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The WORK PROGRAMME 2008 of the EURATOM asks "to draw conclusions on the pre-conceptual design... that comply best with the GIF technology goals."

It is important to point out that the ambition of the CP ESFR is broader and the goals to comply with have been reviewed and extended, compared to the GIF ones, to take into account the European specificities.

Following all the available inputs, the key research goals for fourth generation of European sodium cooled fast reactors can be summarized as follow:

An improved safety

The expected progresses of the SFR’s safety architecture have to allow this technology reaching a level at least equivalent, or even higher, to that of the third generation’s reactors. A better consideration within the design of the specificities of sodium cooled reactors with fast neutrons has to be achieved. These specificities concern in particular the risk to meet prompt criticality in severe accident conditions and the risks related to the use of sodium. Potential initiators of abnormal conditions must be reduced to the largest amount reasonably achievable in order to prevent as far as possible incidents and accidents. The severe plant conditions have to be kept highly improbable and the risk of mechanical energy releases during these events and event sequences must be prevented or minimized. The system shall have an increased resistance against the external hazards.

The design shall look for a full in service inspection and reparability capability for the components and systems which are critical from the point of view of the safety. Thoughts on this subject have to consider simultaneously availability and investment protection.

The achievement of a robust architecture vis à vis of abnormal situations and the robustness of the safety demonstrations will materialize the safety improvement.

The guarantee of a financial risk comparable to that of the other means of energy production.

The economic competitiveness and the reliability of the system has to further progress so that :
  • A possible residual additional cost vis à vis of third generation reactors available on the market becomes acceptable for the utilities (considering the “sustainable” character of the technology),

  • the investment protection is adequately guaranteed
It is thus necessary to reduce the electricity production cost to a level similar to those of the third generation light water reactors by simplifying the system, reducing the mass of steel and increasing the performances, both increasing the level of energy conversion efficiency and/or increasing the fuel burn-up.

The availability and the reliability of the installation would have to be increased through improved operation and maintenance thanks to an easier and faster inspectability and reparability of components and systems. The life expectancy has to achieve 60 years and dismantling has to be taken into account in the design from the very beginning looking for operation simplification, reduction of waste and of doses to operators.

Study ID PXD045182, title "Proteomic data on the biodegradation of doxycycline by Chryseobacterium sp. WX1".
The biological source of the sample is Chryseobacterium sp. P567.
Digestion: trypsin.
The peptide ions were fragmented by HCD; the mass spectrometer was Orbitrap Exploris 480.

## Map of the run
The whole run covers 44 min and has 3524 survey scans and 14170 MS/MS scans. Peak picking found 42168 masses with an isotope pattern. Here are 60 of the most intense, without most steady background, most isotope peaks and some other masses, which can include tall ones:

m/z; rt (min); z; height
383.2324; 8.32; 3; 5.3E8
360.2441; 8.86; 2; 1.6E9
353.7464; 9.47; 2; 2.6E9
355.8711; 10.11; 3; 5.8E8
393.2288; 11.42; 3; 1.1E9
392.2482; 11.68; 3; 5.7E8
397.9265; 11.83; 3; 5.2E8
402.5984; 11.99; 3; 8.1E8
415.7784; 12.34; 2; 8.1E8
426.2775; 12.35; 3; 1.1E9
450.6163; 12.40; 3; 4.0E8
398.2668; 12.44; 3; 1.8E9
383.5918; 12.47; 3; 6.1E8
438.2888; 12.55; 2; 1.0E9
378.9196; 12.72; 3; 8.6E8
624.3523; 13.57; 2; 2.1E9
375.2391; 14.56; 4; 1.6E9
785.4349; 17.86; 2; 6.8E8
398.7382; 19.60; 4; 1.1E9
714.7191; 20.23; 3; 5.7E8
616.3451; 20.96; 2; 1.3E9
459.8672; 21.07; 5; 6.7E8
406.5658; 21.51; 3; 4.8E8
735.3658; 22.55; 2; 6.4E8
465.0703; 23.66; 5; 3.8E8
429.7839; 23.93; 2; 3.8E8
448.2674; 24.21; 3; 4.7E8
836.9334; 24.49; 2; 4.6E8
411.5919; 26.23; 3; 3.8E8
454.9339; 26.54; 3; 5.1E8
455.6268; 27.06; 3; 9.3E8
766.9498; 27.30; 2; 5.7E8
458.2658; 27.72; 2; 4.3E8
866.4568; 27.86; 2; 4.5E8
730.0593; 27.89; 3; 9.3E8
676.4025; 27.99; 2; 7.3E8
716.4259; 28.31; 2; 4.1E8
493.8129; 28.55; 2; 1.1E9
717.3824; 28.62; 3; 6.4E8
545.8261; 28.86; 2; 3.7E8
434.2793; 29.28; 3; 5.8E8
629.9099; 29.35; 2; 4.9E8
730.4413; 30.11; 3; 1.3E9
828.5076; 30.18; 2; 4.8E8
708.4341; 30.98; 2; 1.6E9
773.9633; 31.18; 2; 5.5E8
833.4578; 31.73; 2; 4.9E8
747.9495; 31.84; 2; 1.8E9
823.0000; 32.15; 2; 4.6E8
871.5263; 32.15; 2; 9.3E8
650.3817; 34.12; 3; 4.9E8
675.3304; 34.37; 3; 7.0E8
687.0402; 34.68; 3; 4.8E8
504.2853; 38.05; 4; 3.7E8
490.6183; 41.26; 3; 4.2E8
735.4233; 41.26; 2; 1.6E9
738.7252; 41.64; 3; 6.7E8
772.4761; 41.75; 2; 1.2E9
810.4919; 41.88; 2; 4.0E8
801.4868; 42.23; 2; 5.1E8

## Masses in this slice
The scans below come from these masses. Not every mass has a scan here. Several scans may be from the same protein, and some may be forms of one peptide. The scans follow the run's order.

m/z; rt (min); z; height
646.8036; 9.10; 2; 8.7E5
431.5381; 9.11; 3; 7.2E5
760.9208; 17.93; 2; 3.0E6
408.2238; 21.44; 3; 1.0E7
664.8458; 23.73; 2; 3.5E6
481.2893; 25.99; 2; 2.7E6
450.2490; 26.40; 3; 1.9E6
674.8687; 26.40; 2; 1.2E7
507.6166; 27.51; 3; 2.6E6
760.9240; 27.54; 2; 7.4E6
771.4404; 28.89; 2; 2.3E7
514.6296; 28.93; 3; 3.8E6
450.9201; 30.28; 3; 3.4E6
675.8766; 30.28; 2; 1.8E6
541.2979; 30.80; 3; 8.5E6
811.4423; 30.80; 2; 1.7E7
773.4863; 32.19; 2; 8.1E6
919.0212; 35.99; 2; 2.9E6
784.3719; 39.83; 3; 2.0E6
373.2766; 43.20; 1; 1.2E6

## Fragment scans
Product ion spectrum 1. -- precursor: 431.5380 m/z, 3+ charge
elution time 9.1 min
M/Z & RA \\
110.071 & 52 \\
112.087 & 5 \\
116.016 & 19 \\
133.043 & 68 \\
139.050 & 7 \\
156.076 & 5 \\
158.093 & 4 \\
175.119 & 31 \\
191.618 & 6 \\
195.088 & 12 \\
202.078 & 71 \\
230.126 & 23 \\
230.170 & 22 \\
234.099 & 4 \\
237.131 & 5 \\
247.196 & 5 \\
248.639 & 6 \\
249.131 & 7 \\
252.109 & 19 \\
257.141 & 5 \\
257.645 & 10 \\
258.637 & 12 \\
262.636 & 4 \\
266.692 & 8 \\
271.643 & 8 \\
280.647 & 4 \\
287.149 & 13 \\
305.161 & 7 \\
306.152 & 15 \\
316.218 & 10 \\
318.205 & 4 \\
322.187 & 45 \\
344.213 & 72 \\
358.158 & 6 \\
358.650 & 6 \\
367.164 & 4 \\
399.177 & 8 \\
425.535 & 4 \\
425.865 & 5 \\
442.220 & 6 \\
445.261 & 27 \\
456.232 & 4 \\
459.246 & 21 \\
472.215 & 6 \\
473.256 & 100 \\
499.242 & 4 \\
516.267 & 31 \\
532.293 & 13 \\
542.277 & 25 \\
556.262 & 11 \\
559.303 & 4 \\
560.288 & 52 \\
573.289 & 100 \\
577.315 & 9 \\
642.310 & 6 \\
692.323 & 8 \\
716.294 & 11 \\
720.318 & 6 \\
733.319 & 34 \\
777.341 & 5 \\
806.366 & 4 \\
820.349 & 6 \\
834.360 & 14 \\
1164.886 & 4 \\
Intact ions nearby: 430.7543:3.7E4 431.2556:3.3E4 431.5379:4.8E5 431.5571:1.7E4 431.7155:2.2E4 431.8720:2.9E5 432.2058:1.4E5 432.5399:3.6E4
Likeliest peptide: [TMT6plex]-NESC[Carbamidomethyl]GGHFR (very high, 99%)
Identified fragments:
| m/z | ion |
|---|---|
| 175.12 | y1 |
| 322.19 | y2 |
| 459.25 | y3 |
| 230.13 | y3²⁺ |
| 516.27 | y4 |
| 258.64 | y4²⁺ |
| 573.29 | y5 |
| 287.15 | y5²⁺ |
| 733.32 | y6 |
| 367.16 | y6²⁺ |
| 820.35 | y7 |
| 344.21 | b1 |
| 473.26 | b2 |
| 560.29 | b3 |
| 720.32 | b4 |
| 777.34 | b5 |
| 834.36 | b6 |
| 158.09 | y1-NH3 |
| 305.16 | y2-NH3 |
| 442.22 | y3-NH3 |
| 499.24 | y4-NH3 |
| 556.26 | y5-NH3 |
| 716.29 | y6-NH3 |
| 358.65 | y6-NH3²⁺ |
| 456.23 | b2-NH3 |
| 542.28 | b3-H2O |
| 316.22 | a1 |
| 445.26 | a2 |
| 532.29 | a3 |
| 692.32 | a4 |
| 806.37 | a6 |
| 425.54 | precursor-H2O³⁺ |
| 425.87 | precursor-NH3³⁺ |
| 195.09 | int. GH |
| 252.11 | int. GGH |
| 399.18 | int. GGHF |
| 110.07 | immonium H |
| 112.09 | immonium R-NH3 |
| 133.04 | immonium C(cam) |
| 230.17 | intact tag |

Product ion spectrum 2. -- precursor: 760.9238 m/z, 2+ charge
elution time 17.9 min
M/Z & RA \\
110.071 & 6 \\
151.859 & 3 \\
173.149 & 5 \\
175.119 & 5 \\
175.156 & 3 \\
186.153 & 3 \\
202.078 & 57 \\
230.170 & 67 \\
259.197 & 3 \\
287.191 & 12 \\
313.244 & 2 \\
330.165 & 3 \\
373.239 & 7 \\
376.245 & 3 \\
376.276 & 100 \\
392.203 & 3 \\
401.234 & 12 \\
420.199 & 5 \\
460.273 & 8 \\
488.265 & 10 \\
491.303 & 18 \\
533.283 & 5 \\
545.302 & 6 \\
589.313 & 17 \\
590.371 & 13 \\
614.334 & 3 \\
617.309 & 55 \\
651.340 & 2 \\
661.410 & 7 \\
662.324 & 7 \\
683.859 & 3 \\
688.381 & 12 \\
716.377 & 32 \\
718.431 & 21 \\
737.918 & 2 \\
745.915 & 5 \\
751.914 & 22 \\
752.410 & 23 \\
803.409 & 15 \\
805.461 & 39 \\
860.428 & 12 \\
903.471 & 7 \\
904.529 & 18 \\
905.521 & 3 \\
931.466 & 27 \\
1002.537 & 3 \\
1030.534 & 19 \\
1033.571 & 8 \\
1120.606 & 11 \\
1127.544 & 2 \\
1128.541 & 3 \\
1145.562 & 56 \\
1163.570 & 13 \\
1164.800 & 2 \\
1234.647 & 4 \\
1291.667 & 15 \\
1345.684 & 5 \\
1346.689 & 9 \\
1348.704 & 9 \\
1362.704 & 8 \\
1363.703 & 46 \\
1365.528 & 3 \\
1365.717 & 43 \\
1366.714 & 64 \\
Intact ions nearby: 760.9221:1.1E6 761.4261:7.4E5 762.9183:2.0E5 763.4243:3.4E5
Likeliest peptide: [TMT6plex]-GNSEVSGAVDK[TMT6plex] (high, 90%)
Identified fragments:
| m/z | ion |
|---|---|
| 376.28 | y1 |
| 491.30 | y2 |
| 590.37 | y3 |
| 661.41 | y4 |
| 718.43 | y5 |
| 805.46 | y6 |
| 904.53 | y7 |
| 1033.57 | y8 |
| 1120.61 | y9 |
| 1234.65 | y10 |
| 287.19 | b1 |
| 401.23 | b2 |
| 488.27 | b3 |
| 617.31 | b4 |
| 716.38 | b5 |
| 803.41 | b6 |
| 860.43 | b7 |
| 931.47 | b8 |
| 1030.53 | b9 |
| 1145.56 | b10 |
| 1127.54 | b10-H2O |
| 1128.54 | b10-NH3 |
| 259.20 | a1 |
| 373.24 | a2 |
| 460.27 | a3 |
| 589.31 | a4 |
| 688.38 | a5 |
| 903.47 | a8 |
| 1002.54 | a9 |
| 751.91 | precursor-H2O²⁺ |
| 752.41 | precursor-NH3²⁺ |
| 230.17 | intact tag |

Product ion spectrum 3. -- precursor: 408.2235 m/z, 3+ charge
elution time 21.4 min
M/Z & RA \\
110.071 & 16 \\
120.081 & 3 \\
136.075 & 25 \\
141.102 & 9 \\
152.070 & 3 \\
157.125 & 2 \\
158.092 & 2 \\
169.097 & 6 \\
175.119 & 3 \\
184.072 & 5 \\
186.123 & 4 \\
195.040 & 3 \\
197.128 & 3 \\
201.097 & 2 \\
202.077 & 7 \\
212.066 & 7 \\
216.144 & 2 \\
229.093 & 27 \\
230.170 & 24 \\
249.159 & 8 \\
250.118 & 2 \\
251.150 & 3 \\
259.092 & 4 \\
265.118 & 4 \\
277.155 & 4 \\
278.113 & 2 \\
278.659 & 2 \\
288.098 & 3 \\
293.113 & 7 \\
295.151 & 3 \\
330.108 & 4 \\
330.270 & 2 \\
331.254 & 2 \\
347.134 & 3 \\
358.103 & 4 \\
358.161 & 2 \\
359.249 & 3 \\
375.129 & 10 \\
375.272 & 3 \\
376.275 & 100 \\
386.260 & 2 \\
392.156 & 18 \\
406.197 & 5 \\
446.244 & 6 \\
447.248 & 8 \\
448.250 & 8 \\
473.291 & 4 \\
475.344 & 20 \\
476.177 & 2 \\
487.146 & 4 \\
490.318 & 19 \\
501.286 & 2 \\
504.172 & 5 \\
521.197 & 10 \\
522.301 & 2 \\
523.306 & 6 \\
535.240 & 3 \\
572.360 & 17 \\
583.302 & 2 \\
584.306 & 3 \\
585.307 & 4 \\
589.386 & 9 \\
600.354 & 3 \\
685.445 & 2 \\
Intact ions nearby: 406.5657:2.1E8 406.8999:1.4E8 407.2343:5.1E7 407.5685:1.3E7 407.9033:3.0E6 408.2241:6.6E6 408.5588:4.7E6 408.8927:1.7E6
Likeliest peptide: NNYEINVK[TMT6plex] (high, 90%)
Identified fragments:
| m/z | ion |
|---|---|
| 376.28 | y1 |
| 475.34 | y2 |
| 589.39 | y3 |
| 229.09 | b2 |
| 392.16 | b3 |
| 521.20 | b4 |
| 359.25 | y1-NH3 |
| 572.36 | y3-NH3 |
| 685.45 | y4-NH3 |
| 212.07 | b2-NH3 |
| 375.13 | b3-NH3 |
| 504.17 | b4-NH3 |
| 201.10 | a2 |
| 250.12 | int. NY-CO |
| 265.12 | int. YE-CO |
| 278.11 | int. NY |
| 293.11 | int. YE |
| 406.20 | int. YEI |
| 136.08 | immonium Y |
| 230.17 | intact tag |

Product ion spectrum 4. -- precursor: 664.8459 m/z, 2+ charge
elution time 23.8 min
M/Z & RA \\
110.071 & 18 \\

Finally the design has to look for limiting the risk of a premature “administrative” shut down of the installation through consideration of specific design objectives to address non nuclear accidents (e.g. the risks connected to the sodium) and, generally speaking, an improved acceptability by the public. The acceptance by the public opinion is expected to be strongly connected to the demonstration of the capability to manage waste and to guarantee the durability of the resources (sustainability). Similarly Proliferation Resistance and Physical Protection (PR&PP) concerns have to be addressed to facilitate this acceptance.

Finally it is agreed that simplicity and robustness of the safety demonstrations are essential features to achieve public acceptance.

A flexible and robust management of the nuclear materials.

The fast neutrons allow using all the uranium available, including the reserve of depleted uranium. To reduce the risks of proliferation the design shall look for systems providing the needed and sufficient plutonium quantity for plant operation, with adequate and possibly innovative fissile materials protection measures.

The management of the nuclear materials allows considering the minimisation of the impact on the environment which has to be as low as practicably achievable. The reduction of the impact on the environment includes on one hand the possibility of transmuting the radioactive long life waste and, on the other hand, progressing in the reduction of the quantity of effluents and the staff radiological exposure. The potential of transmutation with the ESFR of the radioactive waste with long life must be demonstrated.

The translation of all the above goals into detailed technical requirements has been done by the EISOFAR exercise. The requirements are elaborated and organized in terms of System’s performance; Operation, maintenance and procedures; Safety design & analysis and licensing issues; Physical protection & Proliferation resistance; Functional requirements for provisions; Fuel cycle; Constructability; Decommissioning; System’s economy; they are presented, in detail, within the Appendix 1.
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